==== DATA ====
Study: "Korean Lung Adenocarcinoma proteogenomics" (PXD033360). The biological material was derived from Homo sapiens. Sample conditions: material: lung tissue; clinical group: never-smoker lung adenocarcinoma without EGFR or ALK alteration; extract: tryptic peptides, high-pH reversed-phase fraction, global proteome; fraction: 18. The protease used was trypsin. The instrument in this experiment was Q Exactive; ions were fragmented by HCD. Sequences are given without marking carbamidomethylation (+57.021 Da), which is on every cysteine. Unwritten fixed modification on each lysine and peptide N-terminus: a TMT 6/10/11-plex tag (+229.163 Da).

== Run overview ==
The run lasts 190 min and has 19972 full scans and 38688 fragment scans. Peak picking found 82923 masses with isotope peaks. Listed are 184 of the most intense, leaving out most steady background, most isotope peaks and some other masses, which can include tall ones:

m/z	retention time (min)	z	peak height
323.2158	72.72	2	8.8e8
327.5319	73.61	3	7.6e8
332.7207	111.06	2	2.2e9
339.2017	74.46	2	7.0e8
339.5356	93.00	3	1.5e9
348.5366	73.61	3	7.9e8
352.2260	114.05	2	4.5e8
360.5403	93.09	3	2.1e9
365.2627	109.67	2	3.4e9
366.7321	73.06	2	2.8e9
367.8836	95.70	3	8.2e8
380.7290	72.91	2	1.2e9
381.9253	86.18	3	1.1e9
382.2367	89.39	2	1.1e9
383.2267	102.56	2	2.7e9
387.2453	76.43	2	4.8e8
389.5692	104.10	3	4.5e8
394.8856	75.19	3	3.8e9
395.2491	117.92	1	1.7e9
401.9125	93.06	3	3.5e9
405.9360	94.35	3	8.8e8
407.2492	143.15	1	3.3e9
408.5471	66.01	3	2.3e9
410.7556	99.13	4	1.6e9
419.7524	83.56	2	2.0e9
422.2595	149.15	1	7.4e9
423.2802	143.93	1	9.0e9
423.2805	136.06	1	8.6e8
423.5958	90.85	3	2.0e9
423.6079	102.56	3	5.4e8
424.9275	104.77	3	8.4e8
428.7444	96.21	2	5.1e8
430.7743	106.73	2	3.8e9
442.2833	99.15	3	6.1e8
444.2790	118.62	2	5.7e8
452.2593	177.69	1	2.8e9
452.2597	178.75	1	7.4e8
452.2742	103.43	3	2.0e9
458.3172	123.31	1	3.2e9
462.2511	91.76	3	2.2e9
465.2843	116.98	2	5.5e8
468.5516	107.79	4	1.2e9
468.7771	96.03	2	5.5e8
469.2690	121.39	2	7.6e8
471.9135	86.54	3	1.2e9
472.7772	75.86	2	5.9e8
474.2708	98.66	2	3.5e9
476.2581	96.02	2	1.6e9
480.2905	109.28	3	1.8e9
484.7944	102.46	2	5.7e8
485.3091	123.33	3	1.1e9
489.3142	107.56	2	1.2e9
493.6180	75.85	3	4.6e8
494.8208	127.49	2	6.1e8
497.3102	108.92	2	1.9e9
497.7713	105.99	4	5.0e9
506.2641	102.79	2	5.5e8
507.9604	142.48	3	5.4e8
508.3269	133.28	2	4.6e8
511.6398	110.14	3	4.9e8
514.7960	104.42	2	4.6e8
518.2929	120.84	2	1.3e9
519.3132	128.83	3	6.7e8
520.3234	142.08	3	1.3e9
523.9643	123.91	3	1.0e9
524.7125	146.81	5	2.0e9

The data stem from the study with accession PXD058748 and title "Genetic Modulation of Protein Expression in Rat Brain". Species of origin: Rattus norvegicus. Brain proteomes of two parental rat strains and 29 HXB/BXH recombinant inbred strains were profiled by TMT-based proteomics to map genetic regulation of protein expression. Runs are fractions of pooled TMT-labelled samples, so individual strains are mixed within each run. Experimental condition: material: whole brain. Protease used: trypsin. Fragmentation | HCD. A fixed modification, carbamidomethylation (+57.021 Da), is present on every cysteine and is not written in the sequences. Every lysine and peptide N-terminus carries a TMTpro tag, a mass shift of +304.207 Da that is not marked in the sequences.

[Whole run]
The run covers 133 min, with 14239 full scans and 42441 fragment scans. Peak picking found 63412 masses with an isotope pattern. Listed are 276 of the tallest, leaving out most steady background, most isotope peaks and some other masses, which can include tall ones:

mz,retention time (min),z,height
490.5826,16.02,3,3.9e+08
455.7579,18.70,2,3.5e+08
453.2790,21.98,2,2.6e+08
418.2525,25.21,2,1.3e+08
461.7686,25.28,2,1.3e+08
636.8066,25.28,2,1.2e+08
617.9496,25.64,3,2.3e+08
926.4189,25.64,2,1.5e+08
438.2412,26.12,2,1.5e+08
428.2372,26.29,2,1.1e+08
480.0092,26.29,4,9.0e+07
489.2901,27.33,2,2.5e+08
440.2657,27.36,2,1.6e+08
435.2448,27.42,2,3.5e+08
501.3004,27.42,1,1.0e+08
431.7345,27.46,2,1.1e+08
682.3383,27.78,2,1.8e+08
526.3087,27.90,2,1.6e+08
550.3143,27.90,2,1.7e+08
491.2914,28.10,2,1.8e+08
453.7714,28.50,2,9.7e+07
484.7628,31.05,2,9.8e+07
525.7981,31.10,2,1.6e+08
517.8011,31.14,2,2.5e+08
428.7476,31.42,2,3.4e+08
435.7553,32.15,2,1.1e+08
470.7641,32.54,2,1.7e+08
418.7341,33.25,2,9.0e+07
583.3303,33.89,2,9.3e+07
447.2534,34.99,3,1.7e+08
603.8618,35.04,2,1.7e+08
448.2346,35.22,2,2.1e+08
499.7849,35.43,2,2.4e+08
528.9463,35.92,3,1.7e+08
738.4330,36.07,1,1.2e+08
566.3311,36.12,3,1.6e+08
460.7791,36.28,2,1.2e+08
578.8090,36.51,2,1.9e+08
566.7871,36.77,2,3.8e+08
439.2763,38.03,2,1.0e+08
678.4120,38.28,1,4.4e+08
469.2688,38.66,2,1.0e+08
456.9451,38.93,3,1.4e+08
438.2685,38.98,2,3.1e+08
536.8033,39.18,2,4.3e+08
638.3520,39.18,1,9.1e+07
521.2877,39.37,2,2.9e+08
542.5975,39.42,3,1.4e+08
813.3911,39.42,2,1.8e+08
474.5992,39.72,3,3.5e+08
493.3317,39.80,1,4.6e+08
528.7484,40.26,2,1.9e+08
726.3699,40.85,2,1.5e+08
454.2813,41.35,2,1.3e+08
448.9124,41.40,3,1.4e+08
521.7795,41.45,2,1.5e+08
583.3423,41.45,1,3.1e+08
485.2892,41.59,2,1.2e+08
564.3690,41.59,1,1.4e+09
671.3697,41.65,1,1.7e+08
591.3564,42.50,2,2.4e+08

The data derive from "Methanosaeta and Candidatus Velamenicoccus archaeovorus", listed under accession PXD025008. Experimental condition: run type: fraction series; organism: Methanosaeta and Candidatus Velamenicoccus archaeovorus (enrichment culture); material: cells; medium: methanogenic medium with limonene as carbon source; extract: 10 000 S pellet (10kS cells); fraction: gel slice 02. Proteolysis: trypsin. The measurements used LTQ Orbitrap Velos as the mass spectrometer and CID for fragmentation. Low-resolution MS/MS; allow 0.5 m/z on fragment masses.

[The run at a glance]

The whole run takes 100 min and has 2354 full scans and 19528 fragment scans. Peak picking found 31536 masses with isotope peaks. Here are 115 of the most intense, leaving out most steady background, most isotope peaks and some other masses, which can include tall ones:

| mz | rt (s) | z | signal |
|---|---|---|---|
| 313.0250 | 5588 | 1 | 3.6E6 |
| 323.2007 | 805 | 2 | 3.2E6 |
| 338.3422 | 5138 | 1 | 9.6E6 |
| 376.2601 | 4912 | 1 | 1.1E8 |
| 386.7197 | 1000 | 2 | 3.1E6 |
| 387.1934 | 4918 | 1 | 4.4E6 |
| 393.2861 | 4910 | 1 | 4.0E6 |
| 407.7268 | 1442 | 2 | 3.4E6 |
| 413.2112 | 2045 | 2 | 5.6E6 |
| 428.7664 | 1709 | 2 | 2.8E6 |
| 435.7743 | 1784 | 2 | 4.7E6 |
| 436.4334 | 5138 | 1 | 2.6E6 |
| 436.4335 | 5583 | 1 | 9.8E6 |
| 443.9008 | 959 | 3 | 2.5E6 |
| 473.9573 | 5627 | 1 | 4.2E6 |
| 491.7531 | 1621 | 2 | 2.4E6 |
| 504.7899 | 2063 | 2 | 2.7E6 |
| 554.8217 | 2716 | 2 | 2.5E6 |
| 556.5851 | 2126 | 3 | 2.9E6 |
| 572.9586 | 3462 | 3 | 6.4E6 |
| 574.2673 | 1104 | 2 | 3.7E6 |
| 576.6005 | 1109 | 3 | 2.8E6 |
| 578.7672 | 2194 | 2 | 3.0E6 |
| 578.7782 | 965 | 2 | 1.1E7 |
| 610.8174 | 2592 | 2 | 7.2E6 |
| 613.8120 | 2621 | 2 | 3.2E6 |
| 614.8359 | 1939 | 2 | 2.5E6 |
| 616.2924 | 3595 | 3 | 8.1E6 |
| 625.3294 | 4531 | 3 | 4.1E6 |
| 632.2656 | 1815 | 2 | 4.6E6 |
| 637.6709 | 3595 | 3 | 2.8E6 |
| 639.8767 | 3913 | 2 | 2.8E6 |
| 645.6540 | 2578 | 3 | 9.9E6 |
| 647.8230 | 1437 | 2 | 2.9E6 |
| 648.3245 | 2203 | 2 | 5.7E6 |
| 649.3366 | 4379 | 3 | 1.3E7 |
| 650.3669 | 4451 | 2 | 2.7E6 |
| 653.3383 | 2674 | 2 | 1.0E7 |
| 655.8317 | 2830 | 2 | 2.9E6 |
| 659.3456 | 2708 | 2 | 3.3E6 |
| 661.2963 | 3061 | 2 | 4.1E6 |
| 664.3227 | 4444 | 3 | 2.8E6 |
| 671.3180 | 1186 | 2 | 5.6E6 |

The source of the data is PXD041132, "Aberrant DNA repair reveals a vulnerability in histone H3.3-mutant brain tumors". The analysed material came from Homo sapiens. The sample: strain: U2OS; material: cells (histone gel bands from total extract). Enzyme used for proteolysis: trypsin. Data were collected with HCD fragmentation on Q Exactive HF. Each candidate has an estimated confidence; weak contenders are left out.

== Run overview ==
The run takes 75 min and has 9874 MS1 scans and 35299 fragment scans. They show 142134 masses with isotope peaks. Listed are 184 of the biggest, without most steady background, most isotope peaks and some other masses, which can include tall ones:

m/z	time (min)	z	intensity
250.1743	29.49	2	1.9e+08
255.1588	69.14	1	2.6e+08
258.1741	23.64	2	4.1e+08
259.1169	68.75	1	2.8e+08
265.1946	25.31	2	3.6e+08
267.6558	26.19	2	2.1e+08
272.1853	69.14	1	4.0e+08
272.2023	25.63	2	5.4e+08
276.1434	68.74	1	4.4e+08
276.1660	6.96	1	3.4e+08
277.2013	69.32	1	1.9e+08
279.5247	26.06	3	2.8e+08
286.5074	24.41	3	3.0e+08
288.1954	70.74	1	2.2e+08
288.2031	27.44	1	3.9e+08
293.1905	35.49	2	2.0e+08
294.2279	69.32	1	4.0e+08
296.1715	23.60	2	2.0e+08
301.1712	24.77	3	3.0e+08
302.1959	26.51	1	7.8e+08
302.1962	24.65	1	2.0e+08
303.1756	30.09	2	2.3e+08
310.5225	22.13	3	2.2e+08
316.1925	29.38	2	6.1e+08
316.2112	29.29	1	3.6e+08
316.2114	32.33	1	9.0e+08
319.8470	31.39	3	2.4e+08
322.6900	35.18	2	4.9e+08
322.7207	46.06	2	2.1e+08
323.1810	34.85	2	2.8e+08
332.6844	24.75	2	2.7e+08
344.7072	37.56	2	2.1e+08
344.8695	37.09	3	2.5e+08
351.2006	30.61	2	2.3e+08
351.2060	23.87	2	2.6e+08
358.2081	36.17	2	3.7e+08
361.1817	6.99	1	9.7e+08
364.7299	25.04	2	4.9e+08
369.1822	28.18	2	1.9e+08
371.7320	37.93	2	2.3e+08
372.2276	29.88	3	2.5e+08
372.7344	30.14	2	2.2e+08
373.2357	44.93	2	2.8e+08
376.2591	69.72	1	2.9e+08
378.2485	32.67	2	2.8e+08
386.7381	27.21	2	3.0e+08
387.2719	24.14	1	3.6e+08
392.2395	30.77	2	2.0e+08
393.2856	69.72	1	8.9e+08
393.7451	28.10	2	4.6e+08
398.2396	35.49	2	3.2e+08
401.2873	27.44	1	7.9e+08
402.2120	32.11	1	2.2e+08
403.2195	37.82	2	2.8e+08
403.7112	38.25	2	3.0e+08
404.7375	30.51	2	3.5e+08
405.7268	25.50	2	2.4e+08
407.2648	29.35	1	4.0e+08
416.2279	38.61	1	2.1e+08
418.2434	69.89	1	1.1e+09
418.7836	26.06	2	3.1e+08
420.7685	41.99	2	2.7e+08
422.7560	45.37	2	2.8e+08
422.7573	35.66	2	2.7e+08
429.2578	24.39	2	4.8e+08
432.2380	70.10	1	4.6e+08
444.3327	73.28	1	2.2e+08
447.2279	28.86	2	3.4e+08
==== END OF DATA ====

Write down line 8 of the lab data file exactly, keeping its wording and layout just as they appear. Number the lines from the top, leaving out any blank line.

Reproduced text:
339.2017	74.46	2	7.0e8